NOT spending money on a hardware load balancer when you have the requirement to do so will hurt you considerably in the long run, however most folks don’t know one from the other, and why one man’s load balancer is another man’s small fortune.
Now it’s easy to find a hardware load balancer that has been tested by both the manufacturer AND Microsoft specifically to support Exchange 2010. I was happy to see some low cost alternatives to the more expensive load balancers on the market, having worked with both, each has it’s place, however doesn’t always make budgetary sense.
This page lists 8 hardware and 4 software manufactures at the time of writing, including favourites such as Kemp, Barracuda, F5 and more. Most of them list the deployment guide on the same page, and after having had some recent pain, I can assure you that simpler and cheaper can often save you over that rare feature required for a corner case deployment. I can confidently saw that with the number of manufacturers listed, that one or more of them will have representation, no matter where you may live, at a fairly decent cost too.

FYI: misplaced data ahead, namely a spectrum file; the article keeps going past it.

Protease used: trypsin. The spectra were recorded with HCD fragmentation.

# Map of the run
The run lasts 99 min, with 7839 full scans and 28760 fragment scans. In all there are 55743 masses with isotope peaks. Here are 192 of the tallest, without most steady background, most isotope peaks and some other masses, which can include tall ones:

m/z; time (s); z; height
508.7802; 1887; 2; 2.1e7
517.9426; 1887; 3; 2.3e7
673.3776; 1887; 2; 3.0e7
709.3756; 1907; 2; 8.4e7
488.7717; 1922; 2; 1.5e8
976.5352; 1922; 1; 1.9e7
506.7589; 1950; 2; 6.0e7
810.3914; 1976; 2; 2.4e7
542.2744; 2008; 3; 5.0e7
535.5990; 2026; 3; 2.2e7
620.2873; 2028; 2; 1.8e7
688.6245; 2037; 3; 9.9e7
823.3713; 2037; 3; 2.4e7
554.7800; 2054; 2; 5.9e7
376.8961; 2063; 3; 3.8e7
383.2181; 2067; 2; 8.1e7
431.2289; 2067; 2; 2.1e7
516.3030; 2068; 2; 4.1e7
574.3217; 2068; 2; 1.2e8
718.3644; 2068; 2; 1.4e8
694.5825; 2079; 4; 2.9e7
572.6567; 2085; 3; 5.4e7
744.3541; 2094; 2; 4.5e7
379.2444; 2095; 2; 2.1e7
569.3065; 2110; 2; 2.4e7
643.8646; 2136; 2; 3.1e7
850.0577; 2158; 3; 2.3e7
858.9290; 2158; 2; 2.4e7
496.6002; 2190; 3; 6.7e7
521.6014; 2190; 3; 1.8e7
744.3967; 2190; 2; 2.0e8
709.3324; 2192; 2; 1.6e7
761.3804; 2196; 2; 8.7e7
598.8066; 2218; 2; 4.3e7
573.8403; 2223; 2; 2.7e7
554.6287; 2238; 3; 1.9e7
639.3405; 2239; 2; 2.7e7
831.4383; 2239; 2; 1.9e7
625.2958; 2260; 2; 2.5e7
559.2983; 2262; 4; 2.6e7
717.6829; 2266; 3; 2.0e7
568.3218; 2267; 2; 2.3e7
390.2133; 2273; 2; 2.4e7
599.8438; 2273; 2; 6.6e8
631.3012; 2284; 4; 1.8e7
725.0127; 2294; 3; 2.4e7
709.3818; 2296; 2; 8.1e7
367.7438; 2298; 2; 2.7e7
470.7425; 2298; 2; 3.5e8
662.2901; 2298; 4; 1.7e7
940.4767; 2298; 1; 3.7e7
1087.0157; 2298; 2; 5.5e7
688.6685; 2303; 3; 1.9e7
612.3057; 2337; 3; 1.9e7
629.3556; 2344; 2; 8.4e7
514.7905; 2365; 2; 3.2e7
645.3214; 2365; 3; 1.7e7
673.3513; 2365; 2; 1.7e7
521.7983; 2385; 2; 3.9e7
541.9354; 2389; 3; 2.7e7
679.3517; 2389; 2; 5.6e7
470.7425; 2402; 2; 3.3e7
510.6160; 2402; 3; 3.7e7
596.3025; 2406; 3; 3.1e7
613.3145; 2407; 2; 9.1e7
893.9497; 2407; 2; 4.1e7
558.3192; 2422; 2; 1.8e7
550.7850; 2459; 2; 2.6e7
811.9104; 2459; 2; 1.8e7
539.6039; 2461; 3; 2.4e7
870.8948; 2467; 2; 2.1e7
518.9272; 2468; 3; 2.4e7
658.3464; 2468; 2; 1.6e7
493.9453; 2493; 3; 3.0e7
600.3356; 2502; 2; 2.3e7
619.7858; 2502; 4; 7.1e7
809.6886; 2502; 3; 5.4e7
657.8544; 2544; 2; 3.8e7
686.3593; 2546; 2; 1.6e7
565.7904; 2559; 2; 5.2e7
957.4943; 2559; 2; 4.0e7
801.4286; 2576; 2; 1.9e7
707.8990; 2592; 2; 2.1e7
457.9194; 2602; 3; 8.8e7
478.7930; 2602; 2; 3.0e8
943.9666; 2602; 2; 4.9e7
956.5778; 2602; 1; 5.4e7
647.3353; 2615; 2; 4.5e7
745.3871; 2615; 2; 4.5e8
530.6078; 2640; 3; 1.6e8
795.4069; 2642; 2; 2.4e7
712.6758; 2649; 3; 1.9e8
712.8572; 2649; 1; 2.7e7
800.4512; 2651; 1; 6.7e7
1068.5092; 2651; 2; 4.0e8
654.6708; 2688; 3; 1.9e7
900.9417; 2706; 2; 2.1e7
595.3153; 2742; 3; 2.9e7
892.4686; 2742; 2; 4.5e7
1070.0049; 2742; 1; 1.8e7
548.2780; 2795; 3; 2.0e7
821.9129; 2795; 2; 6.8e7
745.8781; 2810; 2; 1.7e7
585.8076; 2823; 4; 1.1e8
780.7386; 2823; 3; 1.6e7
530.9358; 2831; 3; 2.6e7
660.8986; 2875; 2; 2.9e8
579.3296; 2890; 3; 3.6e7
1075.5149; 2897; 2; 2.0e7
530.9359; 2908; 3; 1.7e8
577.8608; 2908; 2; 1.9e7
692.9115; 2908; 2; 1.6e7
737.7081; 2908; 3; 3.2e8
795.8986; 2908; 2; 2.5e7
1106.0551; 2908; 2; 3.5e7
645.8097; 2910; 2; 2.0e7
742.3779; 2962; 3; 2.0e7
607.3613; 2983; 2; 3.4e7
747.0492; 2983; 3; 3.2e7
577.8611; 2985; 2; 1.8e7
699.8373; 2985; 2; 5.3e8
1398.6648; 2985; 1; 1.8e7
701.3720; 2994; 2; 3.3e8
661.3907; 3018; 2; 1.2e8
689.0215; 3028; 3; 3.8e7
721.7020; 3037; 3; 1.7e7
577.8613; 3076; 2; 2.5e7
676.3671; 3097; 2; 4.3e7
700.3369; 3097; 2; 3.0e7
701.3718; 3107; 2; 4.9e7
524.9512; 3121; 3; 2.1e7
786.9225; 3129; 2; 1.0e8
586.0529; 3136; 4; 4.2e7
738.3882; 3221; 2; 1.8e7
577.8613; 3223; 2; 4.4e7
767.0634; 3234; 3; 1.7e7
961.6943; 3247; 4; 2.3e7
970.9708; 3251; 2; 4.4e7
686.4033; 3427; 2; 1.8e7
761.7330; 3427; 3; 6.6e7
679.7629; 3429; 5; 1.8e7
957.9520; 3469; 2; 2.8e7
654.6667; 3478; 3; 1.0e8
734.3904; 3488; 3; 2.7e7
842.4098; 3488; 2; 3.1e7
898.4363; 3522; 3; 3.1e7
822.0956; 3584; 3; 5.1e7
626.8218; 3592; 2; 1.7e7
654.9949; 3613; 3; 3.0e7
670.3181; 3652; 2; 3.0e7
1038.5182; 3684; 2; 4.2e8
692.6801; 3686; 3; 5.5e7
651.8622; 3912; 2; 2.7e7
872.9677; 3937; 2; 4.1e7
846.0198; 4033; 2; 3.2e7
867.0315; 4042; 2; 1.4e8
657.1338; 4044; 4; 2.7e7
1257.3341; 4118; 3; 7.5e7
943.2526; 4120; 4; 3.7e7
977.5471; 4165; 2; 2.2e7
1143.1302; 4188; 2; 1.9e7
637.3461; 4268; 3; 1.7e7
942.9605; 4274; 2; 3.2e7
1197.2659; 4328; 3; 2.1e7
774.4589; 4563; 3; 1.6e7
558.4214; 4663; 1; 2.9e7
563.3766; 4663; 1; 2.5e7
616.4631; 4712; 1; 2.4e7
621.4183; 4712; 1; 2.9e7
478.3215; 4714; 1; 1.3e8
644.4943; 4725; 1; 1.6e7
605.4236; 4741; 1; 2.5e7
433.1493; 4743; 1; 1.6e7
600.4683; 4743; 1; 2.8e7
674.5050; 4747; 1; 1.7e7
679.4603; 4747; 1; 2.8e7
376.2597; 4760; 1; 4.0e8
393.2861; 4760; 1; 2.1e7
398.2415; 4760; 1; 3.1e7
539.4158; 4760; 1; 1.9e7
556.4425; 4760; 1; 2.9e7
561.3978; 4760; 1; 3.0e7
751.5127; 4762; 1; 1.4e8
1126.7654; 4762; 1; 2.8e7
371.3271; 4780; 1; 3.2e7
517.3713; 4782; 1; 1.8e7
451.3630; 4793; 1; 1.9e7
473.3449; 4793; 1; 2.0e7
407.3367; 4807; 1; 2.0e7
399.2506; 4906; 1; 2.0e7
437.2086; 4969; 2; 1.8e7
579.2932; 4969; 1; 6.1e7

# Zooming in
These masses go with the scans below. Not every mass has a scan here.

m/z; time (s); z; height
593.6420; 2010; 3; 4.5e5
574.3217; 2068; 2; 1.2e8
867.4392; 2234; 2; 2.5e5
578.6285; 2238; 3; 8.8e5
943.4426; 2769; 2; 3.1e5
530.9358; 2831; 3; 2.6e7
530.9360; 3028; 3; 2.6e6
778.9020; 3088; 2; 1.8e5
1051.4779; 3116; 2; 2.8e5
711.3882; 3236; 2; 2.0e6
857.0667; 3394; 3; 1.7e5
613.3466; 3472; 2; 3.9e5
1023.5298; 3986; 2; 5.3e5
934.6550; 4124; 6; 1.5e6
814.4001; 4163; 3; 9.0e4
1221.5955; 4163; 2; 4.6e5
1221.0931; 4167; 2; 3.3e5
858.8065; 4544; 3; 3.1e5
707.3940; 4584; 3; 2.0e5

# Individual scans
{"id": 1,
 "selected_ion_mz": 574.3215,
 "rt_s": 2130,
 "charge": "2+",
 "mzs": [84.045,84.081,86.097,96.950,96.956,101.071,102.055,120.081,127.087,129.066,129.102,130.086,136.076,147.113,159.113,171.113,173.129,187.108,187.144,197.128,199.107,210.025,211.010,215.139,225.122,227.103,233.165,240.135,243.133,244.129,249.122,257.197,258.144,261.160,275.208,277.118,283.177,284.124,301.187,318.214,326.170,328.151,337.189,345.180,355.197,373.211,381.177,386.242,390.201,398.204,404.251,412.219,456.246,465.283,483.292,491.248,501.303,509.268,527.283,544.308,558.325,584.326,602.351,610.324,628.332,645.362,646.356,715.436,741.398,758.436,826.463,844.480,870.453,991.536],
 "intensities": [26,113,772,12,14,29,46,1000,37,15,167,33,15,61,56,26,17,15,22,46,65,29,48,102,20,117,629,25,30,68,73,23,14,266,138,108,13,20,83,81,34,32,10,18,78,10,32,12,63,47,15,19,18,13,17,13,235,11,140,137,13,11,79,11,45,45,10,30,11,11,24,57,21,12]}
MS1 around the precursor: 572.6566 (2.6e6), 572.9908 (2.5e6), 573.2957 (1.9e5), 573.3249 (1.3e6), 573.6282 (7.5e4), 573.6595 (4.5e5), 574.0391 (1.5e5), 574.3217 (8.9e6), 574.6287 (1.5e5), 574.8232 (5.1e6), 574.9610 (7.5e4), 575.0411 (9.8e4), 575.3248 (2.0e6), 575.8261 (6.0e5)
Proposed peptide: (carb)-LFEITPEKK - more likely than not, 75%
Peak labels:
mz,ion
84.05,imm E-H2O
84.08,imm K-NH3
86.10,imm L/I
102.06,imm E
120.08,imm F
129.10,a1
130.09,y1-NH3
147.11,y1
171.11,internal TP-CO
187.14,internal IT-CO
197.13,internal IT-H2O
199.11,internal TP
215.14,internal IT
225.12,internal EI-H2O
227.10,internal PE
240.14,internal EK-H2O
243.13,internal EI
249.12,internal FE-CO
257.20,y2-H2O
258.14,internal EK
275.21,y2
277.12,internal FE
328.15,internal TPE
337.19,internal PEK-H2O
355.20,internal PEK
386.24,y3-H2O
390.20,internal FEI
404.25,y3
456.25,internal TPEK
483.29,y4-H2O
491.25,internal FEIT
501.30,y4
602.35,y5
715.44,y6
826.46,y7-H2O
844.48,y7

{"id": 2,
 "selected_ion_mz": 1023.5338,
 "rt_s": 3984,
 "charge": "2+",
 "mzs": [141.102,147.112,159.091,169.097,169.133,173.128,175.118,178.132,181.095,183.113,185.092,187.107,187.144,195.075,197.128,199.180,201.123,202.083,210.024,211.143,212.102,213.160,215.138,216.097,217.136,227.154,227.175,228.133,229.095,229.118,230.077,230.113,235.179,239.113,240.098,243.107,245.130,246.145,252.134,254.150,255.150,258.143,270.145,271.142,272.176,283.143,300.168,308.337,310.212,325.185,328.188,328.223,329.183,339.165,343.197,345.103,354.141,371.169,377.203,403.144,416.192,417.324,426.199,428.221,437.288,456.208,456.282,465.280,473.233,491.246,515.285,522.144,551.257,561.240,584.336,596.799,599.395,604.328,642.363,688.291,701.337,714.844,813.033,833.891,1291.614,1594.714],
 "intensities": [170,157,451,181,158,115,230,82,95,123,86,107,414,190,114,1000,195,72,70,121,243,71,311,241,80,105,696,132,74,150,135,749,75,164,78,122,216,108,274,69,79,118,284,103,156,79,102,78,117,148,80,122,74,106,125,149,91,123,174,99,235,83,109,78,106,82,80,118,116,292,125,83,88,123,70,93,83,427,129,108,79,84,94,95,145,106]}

Before you think that this lists only hardware load balancers scroll down, Kemp, F5, Citrix and A10 all offer software equivalents of their load balancing solution, some of which run both on Hyper-V, VMware and others.
Load balancers do a fantastic job, and in any decent size deployment they earn their keep really quickly, however make sure that you buy the load balancer suited to the task, load and the environment. Software may cut it, and hardware may be required and either will beat Windows NLB at actual load balancing based on application state and application load, but load balancers don’t have to cost a fortune anymore. A number of folks were disheartened at the cost of early load balancers, however I think you’ll find that the entry level had dropped dramatically to the point where your two node CAS array could do with some load balancing love.